Long-Term Review: We Dump the Plug to See if Wireless Charging Really is the Future

Back when GM’s much-missed EV1, the original RAV4 EV and the Ford Ranger EV roamed the streets, plugging your electric car in to charge meant pushing a small, sealed inductive charging paddle into the front of the vehicle. Unlike the charging ports found on today’s electric cars, there was no mechanical connection between the circuits on the car and the circuits on the charging paddle.

Charging was wireless — if over a few millimeters — using inductive charging technology.

Rick Durst of Portland General Electric shows us PGE's own Plugless Power charging system.

Since then, we’ve ignored wireless charging for the most part, thanks to the increased complexity of a wireless inductive charging circuit. Instead, the J1772 charge standard and the various DC quick charging standards found on today’s electric cars rely on a physical mechanical connection between electrical conductors to feed power from the charging station into the vehicle. More energy efficient and simple to use, conductive charging has won the battle, at least for now.

But as we’ve seen at the recent 2015 Toyko Motor Show, inductive charging — where an electric car is parked over a special charging pad on the ground in order to wirelessly transmit power to a vehicle without wires — is making something of a comeback. Or at least, it’s capturing the imagination of automakers who want to promote a vision of the future where forgetting to plug your car in is a thing of the past. A future where simply parking your car is enough to start it charging, or a time when simply driving along a special lane on the road can recharge your battery while you drive.

The car closest to you doesn't plug-in. It charges without wires.

The car closest to you doesn’t plug-in. It charges without wires.

At the moment, those scenarios might seem like impossible fiction. But there’s already a wireless charging system in production that you can buy and fit to your car today. So, in the interests of finding out what it’s really like to live with an electric car you don’t have to plug in, we’re about to spend six months with a wirelessly-charging Nissan LEAF, courtesy of Evatran’s Plugless Power system.

For those unfamiliar with Evatran, it produces and markets a 3.3 kilowatt wireless Level 2 inductive charging system which can currently be retrofitted to both the Nissan LEAF and first-generation Chevrolet Volt electric cars. Developed and tested as part of the Apollo Program wireless charging trail in 2012 and 2013, the Plugless Power wireless charging system logged over 15,000 hours of wireless charging before entering the market as a commercial product.

The wireless receiver fits on the underside of the car, and is paired with the wireless inductive transmitter located on the floor.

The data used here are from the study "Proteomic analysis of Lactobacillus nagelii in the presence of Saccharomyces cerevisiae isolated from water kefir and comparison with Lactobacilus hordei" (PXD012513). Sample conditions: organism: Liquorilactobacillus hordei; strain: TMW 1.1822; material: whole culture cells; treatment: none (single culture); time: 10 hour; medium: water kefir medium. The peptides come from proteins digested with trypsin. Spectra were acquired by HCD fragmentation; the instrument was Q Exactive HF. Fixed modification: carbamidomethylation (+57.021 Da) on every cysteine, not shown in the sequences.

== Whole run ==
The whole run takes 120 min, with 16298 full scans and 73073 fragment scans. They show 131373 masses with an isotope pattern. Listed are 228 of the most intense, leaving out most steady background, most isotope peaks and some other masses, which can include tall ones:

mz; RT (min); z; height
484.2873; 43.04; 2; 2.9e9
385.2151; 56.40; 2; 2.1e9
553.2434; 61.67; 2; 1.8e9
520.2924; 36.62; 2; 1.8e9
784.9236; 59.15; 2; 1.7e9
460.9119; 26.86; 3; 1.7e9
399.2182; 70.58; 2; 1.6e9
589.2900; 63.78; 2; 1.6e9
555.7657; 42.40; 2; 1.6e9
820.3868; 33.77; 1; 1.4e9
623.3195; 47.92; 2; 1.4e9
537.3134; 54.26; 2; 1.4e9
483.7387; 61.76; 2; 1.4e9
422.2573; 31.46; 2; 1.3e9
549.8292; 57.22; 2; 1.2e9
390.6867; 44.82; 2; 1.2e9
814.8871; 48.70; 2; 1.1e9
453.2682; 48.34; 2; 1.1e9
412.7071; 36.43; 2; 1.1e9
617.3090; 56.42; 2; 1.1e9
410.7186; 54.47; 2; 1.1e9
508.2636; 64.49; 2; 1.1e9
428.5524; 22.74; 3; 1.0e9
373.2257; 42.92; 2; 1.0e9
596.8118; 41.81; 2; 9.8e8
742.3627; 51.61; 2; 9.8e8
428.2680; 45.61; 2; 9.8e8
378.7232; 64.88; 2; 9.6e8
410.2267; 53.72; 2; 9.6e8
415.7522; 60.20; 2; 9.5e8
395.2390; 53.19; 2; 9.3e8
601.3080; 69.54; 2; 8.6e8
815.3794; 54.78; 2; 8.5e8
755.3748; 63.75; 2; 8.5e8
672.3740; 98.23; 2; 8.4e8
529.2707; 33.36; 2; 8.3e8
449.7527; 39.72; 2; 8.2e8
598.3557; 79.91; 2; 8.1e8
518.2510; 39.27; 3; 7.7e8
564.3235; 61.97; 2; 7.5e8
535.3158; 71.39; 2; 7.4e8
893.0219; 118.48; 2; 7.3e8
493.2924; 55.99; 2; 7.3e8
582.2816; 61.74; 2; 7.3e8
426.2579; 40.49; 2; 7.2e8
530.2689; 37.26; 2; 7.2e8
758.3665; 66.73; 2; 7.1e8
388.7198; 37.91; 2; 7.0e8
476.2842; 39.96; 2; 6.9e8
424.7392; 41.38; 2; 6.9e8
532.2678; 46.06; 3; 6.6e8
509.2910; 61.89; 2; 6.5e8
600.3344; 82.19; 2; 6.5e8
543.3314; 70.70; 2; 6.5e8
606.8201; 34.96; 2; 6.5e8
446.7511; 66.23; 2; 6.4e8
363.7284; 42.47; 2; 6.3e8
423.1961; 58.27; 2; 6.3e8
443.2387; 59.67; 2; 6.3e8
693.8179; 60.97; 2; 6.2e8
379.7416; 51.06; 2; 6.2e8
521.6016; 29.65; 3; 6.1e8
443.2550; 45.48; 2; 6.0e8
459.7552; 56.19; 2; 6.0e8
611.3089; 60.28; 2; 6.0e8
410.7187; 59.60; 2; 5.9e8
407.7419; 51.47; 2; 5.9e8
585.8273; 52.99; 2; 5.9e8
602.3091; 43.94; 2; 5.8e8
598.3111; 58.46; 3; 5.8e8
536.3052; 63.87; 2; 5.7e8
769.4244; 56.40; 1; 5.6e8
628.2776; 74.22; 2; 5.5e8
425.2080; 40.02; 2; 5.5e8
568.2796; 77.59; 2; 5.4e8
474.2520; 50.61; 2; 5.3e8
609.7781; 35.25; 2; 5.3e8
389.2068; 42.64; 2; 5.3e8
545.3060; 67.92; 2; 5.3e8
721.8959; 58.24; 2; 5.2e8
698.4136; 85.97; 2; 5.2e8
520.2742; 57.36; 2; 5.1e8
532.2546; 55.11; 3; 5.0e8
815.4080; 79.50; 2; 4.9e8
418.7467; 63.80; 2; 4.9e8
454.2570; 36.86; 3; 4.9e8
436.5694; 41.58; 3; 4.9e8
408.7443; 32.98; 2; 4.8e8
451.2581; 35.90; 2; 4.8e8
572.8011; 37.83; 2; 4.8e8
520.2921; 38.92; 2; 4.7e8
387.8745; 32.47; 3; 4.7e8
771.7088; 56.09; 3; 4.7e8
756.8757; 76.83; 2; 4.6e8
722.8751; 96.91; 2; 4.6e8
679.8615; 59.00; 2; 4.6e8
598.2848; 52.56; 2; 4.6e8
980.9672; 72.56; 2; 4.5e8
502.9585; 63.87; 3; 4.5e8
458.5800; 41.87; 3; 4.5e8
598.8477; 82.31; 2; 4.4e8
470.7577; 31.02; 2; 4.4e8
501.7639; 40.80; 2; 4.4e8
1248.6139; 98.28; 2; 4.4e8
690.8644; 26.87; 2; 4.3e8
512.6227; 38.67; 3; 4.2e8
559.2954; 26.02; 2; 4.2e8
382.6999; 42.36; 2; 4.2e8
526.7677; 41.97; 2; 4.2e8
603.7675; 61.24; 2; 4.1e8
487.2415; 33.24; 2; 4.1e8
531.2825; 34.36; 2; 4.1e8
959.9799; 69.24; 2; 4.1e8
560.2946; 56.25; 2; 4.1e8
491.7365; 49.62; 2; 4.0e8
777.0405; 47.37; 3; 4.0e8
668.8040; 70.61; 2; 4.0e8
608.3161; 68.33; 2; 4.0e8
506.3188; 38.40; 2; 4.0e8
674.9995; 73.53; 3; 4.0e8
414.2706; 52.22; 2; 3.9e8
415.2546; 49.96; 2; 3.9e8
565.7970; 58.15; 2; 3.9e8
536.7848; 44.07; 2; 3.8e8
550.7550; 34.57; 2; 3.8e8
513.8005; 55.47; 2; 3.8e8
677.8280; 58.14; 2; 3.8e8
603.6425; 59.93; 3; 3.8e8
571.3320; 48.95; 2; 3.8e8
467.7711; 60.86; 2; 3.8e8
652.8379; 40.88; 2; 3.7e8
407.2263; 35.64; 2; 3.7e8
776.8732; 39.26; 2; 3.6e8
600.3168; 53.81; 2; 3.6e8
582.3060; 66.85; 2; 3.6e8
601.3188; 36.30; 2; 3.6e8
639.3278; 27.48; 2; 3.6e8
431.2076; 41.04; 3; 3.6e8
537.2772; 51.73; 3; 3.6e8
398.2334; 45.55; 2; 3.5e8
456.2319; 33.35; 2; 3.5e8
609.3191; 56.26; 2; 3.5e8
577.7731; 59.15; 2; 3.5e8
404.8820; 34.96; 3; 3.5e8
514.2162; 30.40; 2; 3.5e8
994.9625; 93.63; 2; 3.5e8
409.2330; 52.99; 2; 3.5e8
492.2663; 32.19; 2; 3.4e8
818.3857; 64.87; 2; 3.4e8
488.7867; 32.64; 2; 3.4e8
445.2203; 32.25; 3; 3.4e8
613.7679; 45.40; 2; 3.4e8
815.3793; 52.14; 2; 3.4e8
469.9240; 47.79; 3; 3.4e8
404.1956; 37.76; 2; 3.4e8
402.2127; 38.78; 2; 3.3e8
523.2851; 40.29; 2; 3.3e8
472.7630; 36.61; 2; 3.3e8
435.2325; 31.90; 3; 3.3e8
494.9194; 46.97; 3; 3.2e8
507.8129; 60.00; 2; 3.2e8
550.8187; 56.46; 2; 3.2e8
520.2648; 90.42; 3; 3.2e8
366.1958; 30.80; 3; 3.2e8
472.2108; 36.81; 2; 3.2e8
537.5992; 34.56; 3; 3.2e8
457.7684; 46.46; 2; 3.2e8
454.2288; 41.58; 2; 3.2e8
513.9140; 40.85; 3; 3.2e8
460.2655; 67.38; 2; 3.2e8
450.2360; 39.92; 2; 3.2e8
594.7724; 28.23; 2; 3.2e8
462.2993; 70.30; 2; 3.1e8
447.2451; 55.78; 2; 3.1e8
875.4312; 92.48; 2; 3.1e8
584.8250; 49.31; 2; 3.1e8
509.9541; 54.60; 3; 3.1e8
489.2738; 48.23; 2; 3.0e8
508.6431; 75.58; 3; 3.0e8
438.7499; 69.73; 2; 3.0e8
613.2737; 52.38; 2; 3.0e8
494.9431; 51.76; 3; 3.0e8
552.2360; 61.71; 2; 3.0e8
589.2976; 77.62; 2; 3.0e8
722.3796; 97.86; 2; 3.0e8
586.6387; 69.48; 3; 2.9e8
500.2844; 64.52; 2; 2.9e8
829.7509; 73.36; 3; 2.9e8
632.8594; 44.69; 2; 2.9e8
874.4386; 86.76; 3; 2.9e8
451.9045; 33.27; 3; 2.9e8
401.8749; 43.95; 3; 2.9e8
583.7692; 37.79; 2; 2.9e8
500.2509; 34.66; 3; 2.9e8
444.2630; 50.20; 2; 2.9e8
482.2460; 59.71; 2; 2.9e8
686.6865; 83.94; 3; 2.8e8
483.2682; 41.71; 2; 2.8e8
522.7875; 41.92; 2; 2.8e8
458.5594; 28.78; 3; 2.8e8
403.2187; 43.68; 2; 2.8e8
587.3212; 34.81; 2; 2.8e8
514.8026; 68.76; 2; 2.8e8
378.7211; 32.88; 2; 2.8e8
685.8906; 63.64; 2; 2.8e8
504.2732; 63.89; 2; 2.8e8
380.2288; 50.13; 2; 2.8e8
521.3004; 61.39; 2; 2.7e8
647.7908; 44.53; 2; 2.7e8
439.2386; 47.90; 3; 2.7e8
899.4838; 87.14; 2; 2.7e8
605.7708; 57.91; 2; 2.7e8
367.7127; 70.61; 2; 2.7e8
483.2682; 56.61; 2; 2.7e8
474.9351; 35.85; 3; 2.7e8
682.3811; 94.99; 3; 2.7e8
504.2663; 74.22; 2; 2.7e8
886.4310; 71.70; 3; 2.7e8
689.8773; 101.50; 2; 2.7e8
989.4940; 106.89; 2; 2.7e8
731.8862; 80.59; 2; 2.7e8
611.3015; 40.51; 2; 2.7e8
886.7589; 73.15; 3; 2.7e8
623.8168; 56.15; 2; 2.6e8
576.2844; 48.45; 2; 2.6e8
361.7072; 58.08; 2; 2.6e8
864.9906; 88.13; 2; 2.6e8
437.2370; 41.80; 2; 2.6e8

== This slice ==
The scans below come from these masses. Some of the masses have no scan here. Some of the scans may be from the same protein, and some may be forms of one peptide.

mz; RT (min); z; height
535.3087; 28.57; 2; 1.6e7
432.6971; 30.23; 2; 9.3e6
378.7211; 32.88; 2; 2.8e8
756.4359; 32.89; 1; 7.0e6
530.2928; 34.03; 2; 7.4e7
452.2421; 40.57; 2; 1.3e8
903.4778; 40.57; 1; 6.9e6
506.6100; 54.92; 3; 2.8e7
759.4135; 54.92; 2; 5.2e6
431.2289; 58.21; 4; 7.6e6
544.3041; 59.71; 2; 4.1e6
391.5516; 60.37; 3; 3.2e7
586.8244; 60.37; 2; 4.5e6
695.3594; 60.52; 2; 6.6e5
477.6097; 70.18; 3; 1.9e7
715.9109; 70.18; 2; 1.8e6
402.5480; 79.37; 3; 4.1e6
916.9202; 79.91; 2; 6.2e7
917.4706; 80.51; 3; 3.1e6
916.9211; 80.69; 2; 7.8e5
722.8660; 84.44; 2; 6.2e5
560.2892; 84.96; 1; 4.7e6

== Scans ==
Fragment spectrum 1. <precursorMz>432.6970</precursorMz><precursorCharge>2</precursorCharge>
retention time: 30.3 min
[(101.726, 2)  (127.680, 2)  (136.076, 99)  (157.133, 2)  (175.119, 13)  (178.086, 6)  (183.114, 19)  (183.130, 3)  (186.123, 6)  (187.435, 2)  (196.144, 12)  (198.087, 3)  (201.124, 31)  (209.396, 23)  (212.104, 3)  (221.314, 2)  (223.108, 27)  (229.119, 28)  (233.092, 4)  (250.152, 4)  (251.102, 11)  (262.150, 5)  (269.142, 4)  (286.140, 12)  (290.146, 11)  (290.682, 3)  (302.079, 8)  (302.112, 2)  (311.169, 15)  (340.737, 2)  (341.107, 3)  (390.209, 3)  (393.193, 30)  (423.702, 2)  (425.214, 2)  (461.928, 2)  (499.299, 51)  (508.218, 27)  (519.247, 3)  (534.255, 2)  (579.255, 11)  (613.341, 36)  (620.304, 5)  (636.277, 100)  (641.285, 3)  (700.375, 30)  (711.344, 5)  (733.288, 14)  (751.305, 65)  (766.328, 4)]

The wireless receiver fits on the underside of the car, and is paired with the wireless inductive transmitter located on the floor.

Using the system is pretty simple. Drive a car fitted with the inductive charging system into a parking space with the wireless charging pad fitted on the floor, and a light box on the wall

Today, both corporate fleet and private individuals have opted to install the system, which retails for $1,260 for first-generation Chevrolet Volt customers and $1,540 for Nissan LEAF customers. The charging station itself can be installed anywhere a standard Level 2 charging station can be fitted, with plug and play installation now available. The inductive charging plate meanwhile is fitted on the underside of a customer’s car by a local electric vehicle specialist. Designed to operate alongside the vehicle’s original conductive charging port, the system automatically switches between wireless and conductive charging, letting you charge with a conductive charger if there’s no wireless charging system present, or using the wireless charging system if there’s one available.

In the coming months we’ll be featuring the Plugless Power system in future articles, detailing the installation process, documenting its reliability and finding out from Plugless Power customers how the system performs over the long term. At the end of the six months, we’ll give you our final judgement on the system and wireless charging in general.

The transmitter sends power wirelessly via electromagnetic induction to the car.

The transmitter sends power wirelessly via electromagnetic induction to the car.

So far, we’ve witnessed the Plugless Power setup first hand courtesy of a wireless-charging Nissan LEAF owned and operated by Portland General Electric. We’ll be sharing our experience of that car in a coming article.

That said, right now, we’ll admit that we’re a little skeptical of wireless charging systems, especially when it takes so little time to physically plug a charging cable in. But since many car companies are looking forward to the day when wireless inductive charging becomes the norm, we think it’s time to test the benefits and challenges of wireless charging first hand.

And of course, we’ll be sharing it all with you.

In the meantime, if you have any questions about the wireless charging system we’ll be testing for the next six months or so, be sure to leave them in the Comments below.

Featured Image: Portland General Electric.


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